When You’re Getting Software or Other Stuff on the ‘Net for Free, what are the Costs?

by on June 19, 2009 · 8 comments

freeCome one, come all. ACT will be hosting a lunch event next Tuesday (June 23) at noon on privacy, free software, and government procurement.

We’ll discuss “free” software (ie. no license fees, free as in beer). It’s a nuanced take on some of what Chris Anderson will surely be talking about in his upcoming book on Free—where does the $ come from in software that we all use for free on the web, or that we download to our computer?

To answer this question, we’ll attempt to update traditional Total Cost of Ownership analysis for ad-based software and services. There’s a lot of discussion about privacy, security and sustainability considerations of cloud based solutions. In addition, the event will deal with skeptics who think that “free” means no business model at all. We’ll describe how free software and services are usually just one aspect of a larger enterprise geared toward expanding market penetration and increasing revenues. Mike Masnick described this in a recent Techdirt post.

I’m going to moderate, and our speakers will be Rob Atkinson at ITIF, Tom Schatz at CAGW, and Peter Corbett of iStrategyLabs.

We’ll be releasing a paper on all this, so come join us for lunch and a lively discussion–and best of all, it’s FREE!!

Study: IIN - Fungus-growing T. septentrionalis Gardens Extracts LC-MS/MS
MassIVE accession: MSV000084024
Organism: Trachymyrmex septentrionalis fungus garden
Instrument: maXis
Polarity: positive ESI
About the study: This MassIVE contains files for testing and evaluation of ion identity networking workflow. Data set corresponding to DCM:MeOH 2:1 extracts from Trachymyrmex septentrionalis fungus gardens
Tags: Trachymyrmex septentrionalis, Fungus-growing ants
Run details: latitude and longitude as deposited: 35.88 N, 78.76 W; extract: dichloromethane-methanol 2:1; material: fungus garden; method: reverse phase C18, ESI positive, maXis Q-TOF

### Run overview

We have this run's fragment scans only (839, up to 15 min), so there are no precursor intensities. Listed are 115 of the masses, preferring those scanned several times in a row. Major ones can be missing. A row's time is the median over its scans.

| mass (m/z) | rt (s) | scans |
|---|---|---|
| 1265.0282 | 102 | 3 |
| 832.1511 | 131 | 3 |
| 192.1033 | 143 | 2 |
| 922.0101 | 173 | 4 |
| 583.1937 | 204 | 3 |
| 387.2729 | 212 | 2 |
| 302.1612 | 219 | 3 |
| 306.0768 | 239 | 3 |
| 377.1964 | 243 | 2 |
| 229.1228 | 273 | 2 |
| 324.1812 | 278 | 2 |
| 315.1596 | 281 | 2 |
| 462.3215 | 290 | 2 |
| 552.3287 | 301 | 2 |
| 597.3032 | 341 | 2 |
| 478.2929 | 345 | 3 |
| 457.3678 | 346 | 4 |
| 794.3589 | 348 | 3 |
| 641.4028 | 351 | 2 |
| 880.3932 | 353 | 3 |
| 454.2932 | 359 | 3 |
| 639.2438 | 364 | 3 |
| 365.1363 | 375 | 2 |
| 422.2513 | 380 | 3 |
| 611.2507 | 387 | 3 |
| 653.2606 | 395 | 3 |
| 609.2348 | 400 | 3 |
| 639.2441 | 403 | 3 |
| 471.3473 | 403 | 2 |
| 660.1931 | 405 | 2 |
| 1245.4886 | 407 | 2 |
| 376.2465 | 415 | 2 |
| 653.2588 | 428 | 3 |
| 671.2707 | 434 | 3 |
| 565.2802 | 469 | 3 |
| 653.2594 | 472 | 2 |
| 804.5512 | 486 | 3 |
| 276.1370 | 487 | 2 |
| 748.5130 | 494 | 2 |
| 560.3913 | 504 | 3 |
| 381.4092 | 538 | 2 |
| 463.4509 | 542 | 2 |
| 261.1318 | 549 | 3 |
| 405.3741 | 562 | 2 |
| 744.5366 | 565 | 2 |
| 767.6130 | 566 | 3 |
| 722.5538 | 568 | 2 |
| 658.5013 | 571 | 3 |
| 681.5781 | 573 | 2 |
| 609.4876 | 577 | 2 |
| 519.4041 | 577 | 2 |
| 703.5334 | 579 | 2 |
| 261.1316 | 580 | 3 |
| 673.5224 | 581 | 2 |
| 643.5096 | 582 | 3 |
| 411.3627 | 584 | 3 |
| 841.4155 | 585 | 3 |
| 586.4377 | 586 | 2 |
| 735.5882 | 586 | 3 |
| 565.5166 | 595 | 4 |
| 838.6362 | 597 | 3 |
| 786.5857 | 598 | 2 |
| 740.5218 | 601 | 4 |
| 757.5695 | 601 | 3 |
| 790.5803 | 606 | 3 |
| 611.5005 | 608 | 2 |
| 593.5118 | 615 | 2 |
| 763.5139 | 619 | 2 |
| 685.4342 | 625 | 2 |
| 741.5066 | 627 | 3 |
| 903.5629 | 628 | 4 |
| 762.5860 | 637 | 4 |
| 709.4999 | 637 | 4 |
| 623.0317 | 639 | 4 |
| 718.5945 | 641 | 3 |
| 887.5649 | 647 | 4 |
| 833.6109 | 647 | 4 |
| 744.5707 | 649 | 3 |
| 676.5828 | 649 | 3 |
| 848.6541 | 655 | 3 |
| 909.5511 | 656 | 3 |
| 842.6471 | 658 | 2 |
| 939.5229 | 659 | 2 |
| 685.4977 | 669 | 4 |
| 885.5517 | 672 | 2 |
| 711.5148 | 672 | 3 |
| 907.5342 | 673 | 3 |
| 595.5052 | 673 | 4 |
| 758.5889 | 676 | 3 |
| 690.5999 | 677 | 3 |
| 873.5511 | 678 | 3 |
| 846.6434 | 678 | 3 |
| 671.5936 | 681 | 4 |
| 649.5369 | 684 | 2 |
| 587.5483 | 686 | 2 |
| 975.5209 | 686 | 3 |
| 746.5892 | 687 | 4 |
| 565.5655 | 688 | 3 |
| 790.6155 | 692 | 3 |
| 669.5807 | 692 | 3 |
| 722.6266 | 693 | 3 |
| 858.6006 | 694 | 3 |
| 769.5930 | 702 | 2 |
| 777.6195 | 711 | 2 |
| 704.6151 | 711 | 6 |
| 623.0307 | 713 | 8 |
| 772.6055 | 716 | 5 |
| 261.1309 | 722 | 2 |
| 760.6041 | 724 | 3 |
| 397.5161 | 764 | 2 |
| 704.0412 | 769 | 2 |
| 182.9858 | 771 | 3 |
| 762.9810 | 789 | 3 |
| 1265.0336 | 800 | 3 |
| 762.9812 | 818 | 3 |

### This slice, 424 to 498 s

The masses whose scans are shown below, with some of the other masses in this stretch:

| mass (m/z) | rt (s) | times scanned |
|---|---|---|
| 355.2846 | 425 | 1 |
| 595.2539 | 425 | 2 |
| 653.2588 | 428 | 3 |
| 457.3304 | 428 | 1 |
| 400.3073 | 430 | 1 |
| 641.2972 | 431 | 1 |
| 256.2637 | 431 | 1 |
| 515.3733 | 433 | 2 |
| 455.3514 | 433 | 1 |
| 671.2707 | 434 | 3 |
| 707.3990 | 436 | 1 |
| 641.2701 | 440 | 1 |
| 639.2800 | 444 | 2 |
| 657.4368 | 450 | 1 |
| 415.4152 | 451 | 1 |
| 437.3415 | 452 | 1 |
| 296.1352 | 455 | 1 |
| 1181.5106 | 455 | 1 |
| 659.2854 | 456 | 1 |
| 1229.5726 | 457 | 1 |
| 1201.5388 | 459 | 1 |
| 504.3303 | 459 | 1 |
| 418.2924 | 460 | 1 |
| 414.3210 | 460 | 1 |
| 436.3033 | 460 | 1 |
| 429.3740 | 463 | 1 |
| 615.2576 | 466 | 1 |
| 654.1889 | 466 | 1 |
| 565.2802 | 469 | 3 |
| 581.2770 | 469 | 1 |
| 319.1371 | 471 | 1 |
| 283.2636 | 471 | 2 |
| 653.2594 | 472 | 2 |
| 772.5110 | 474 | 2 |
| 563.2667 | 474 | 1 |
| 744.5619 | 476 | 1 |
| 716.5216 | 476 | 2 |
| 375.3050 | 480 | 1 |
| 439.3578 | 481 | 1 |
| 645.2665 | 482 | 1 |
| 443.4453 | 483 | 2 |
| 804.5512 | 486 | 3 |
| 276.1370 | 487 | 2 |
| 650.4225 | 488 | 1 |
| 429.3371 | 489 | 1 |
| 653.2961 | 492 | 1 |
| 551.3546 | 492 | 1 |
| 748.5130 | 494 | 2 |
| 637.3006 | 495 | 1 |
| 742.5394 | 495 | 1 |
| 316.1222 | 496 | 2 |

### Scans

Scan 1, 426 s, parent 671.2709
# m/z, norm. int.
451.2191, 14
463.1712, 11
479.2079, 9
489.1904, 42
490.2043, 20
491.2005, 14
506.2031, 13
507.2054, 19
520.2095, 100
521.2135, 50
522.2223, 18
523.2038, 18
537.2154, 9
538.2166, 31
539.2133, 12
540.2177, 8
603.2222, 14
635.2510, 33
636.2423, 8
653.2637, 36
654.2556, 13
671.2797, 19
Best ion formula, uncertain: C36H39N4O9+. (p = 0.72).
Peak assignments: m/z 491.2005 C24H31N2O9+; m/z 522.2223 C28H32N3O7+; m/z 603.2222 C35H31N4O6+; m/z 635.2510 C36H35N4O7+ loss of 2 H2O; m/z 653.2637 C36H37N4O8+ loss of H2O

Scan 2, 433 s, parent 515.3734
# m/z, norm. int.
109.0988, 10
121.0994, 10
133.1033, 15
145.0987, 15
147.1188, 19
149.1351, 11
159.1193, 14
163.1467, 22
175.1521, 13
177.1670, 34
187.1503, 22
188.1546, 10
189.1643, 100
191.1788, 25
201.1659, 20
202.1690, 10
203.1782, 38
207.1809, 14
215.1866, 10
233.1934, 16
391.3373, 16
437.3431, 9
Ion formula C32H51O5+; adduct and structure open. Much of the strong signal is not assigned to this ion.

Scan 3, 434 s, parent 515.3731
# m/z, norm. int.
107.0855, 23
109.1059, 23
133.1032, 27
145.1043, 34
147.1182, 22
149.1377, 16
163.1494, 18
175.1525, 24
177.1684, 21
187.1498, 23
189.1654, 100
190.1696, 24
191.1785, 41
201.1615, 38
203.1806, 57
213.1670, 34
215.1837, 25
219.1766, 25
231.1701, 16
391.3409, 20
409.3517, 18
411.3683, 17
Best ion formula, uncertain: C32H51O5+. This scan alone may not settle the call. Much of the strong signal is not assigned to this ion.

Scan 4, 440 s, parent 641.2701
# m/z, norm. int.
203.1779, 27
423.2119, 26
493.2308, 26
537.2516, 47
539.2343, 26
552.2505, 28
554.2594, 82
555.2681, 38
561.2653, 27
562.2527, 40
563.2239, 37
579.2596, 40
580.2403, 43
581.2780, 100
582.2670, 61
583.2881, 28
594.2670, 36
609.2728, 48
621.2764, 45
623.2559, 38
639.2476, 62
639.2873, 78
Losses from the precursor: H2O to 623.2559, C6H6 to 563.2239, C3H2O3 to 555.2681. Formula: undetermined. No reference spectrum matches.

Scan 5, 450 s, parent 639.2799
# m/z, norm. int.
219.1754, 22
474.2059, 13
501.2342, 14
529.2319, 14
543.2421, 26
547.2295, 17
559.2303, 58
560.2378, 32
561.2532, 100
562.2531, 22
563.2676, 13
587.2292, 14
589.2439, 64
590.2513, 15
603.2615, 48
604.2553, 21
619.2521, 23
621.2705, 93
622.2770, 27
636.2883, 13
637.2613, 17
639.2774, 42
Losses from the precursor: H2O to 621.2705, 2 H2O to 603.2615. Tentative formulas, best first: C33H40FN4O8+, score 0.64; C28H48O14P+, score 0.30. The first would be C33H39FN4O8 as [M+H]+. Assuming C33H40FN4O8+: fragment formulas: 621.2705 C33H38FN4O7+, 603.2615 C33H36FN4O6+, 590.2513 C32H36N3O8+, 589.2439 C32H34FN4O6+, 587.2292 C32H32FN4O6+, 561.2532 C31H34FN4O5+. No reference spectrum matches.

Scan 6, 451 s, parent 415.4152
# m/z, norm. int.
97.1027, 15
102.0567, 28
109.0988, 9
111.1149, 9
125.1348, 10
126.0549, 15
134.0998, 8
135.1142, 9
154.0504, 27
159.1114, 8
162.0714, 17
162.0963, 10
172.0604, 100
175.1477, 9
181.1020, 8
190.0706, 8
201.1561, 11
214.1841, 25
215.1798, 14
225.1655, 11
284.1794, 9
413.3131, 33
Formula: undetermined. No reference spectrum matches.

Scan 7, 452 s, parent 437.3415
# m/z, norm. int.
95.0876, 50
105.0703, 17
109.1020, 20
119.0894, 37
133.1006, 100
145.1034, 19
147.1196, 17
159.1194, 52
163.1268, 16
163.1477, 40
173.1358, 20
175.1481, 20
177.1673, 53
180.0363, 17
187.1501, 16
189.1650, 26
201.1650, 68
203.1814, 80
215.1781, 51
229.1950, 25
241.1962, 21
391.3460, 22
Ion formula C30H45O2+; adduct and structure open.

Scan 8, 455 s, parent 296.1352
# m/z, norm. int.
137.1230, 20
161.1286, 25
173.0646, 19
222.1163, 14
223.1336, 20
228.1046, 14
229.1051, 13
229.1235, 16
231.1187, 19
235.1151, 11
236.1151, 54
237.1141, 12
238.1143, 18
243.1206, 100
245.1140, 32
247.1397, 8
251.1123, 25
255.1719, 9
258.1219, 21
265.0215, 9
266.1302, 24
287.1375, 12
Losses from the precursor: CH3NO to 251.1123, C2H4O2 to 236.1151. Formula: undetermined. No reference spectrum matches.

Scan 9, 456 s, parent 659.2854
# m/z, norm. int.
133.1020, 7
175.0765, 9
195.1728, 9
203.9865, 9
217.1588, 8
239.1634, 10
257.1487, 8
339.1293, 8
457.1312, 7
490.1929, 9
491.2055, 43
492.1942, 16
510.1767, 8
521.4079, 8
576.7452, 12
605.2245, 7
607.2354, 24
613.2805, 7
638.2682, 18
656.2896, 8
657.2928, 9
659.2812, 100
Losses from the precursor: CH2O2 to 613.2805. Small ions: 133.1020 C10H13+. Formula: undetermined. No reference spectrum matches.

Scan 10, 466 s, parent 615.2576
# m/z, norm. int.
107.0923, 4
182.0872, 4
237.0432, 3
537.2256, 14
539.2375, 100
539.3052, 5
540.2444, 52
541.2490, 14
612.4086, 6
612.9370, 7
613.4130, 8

Further details are here.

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  • Timon

    A little contribution from someone who won't be able to make it: What if “free” is just part of the life cycle of highly commoditized products?

    Think of how many great free products started out commercial: Open Office, Firefox, PostgreSQL, Blender, free Unix implementations like OpenSolaris or Berkeley or NEXTSTEP, Lotus (Symphony, etc., though “great” probably doesn't apply here), and on and on. “Free” is a fantastic “going out of business” model too! I say that approvingly — there is no reason why lots of software can't have a shorter commercial life span, and live on largely free of business constraints, while helping maintain price pressure on newer products and forcing continued innovation from incumbents.

    Free is a natural end-state for a lot of digital technology. What will happen when advertising also becomes free? (A co-op of advertisers that extract no rent from themselves and guarantees the best prices on everything? An open standard for price comparison that makes online shopping as commoditized as web hosting?) Maybe you should be asking how can we use the currently plausible business models before they actually, really become free, and stop being businesses.

  • Mandy

    Have you ever heard of SSuite Office?

    They have a whole range of free office suites and software applications for download. Best of all is that their software does not run on Java or .NET.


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